Food is not about labels, it’s about fueling your body, and you are the one who gets to decide what you’re body likes best. I like to think about dietary labels as a tool for clarity, meaning that if I say I’m following a ketogenic way of eating now it ‘s a quick way for me to understand your food preference but its not a lifelong sentence, and it certainly doesn’t meant that I think all grains are bad or people who eat them don’t know what they’re doing. No way!
One of my favorite treats is a piece of toast. Does that sound weird?
I LOVE toast! I do. I love the way it smells when its toasting. I like to cook it just to the point of being burned but not quite so its super crunchy, then I slather it with Vanilla bean ghee and a top notch raspberry preserve and I take every bite slowly and indulgently and I never feel guilty. Why should I so that’s about 35 g of carbohydrate in one serving but hey, life is short. I don’t think of it a s a cheat or a bad thing. It’s just a piece of toast! Somedays I’ll calculate the carbs into my daily preferred carb intake and some days I don’t care and neither should you!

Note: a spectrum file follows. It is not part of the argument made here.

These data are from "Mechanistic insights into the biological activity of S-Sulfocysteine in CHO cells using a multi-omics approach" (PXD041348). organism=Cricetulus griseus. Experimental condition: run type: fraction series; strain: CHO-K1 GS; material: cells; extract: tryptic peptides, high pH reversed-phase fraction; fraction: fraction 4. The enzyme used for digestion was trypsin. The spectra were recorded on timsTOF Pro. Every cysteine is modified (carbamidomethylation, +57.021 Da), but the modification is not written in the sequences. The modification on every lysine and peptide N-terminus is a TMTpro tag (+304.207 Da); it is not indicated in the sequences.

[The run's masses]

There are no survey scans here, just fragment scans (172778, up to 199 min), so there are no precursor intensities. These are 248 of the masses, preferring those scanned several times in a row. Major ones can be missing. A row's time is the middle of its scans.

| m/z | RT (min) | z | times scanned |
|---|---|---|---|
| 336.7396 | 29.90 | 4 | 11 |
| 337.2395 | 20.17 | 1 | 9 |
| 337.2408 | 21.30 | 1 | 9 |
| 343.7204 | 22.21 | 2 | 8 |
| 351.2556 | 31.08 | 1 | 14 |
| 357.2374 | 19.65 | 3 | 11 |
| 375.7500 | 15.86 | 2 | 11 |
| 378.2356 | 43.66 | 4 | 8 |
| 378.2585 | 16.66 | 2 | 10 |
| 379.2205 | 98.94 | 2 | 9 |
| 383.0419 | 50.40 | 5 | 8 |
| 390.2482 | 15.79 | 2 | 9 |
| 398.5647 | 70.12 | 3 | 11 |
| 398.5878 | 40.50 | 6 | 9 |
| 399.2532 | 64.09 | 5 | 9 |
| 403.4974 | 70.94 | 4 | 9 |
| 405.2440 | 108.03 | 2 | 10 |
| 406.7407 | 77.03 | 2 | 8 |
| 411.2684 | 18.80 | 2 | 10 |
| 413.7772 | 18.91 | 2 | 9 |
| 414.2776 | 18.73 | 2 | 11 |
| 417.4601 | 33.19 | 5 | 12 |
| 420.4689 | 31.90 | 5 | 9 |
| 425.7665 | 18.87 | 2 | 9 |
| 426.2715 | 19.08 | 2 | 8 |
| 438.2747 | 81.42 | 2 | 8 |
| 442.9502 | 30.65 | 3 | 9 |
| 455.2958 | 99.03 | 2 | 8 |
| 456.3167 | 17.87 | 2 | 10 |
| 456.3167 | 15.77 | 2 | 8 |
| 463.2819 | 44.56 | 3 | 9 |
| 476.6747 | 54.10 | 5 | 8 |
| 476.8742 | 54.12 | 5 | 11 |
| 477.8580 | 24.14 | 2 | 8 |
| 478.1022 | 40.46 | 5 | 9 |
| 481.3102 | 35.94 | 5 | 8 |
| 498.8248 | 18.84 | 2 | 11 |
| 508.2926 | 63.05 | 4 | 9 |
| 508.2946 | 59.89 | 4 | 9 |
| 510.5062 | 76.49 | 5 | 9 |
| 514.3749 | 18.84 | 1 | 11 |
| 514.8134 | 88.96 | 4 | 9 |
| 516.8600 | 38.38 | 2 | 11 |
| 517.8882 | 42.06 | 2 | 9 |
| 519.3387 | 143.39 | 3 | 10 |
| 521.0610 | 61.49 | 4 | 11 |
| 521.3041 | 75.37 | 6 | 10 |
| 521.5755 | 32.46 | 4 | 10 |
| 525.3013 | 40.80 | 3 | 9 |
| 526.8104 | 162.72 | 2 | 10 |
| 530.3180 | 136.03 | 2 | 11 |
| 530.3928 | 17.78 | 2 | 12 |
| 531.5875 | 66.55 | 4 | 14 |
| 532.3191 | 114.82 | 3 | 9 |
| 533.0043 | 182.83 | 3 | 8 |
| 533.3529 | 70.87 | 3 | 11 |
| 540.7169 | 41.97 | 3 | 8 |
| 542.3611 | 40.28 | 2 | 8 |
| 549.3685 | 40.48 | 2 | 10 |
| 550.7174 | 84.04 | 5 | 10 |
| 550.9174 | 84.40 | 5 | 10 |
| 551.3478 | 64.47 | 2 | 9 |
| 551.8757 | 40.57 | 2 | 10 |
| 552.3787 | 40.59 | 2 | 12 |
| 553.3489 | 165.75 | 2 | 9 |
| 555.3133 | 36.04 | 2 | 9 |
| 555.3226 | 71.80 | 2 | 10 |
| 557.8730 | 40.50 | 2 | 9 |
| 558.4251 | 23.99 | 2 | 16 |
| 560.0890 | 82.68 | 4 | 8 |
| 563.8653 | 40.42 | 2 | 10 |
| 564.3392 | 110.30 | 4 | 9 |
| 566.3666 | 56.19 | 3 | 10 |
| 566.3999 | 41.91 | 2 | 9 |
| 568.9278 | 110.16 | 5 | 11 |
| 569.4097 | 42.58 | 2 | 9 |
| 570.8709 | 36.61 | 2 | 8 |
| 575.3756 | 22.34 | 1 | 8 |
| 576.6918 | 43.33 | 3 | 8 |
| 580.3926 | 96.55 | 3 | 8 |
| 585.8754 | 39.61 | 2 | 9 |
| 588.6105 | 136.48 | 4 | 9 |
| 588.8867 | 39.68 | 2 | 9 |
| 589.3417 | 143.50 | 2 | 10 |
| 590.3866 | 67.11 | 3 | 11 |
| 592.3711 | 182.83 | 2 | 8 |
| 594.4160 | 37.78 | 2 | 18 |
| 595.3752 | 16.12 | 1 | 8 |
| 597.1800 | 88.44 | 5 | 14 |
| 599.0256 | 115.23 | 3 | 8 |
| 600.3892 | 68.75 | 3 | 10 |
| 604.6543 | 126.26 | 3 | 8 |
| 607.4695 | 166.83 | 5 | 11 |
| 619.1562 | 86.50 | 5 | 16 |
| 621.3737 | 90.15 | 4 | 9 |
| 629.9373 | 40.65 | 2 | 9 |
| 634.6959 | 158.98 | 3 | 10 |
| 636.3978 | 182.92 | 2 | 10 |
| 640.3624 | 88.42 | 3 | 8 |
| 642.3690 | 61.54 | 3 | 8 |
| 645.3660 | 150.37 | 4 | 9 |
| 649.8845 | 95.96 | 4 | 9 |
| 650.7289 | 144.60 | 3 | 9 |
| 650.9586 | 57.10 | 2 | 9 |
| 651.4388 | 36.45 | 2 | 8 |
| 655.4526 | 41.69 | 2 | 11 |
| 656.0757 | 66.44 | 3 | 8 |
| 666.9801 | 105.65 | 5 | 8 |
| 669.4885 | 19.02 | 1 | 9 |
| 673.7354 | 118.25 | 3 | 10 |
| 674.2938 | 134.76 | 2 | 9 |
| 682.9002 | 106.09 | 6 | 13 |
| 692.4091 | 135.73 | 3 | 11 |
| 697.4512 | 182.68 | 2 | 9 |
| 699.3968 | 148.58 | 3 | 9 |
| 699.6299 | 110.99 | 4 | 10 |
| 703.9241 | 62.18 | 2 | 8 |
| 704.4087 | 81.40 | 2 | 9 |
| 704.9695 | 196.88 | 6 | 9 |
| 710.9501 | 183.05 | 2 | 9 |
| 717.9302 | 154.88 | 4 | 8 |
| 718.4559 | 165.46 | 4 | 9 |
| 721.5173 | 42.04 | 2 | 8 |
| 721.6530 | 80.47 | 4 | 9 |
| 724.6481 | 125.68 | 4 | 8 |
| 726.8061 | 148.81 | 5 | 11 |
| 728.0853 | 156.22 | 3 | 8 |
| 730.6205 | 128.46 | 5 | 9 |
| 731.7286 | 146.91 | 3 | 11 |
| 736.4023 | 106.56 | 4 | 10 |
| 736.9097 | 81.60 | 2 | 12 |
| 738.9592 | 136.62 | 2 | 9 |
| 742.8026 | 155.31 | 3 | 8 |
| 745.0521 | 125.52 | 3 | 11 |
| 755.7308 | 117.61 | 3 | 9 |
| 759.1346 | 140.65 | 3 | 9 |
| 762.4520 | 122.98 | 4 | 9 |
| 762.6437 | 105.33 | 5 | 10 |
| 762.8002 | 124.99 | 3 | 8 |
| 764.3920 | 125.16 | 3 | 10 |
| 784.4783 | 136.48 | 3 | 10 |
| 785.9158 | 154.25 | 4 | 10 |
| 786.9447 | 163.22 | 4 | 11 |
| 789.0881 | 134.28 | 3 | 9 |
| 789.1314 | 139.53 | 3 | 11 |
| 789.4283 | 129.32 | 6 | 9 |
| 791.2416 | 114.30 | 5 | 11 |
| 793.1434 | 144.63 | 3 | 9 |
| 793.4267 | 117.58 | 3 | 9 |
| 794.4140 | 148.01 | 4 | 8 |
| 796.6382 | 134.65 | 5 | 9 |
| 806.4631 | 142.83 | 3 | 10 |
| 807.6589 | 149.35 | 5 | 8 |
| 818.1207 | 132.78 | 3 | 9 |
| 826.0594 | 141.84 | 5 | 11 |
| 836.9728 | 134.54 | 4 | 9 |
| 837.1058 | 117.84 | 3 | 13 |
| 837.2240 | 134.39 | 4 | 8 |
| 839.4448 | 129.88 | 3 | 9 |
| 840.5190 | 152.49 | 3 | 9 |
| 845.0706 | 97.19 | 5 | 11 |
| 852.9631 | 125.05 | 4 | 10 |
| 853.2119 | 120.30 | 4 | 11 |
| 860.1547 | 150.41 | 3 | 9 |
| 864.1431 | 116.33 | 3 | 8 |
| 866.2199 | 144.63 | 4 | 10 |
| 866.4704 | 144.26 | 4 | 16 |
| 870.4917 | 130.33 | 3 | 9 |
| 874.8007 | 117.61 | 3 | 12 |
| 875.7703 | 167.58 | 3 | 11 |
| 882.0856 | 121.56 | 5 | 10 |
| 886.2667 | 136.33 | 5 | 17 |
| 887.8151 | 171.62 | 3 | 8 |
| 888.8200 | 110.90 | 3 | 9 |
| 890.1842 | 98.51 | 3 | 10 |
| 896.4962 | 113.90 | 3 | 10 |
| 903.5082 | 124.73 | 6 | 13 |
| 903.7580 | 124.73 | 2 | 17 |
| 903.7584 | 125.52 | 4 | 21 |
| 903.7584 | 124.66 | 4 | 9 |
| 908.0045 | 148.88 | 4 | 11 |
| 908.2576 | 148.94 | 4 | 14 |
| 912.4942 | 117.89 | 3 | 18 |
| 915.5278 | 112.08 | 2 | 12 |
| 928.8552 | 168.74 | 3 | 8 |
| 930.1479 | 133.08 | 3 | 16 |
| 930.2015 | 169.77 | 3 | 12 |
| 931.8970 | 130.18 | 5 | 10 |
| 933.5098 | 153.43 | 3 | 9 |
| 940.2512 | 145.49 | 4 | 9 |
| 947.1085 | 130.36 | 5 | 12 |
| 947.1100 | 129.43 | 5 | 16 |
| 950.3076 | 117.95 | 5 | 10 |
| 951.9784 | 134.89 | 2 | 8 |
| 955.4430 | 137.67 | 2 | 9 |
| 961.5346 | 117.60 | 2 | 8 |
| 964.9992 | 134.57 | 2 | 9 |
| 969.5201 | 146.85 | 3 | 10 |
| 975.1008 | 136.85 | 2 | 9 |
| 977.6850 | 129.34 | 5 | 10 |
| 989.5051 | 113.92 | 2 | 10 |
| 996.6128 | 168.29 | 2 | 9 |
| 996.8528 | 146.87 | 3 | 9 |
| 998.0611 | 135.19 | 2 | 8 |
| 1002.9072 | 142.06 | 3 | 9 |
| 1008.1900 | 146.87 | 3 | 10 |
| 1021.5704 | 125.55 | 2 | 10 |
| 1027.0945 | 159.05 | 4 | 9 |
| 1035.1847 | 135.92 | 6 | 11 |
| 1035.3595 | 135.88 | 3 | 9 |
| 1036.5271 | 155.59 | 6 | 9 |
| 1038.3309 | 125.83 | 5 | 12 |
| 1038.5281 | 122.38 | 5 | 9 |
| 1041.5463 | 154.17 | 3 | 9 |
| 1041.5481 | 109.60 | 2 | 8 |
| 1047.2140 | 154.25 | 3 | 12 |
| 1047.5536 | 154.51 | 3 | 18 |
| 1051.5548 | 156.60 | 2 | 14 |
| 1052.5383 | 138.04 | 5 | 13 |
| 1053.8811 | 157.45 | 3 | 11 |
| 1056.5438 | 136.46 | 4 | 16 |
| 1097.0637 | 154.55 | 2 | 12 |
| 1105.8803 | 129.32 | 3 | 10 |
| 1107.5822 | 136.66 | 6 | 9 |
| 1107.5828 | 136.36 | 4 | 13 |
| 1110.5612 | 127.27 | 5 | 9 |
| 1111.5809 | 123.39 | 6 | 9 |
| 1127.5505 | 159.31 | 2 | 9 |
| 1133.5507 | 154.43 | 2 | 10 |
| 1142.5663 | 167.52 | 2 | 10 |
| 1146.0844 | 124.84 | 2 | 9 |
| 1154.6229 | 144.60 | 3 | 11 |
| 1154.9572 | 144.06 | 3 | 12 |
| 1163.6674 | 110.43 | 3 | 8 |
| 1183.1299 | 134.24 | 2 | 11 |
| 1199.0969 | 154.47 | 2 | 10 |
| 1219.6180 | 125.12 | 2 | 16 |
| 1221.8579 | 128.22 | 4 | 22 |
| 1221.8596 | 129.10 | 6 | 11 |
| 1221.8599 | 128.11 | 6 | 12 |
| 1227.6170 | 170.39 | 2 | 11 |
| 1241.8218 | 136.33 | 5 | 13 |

I talk with people who say oh I was at a wedding and I had a piece of cake so since I blew it I’ve just been eating at McDonalds all week now. What the heck!!? If you had one piece of cake, so what, it was a special occasion, you should enjoy come cake. It was a Sunday morning and you wanted a piece of toast. In the scheme of life my friends that’s nothing! Enjoy it and move on and continue your normal healthy balanced way of eating.
I’ll share a story with you here. I have a dear friend who does a lot of humanitarian work and one summer, my youngest son went to Uganda with her to bring much needed supplies to a school and orphanage that is in the middle of a slum there. When my son came home and he was telling me all about his experience their he was very excited that the organization that he traveled with was teaching the people in the slums how to grow, roast and sell coffee. Because these people used to be farmers and then became refugees and now that they have been refugees for a couple of generations, and have been isolated in this encampment they have forgotten how to farm. That knowledge has been lost because their environment has changed so dramatically.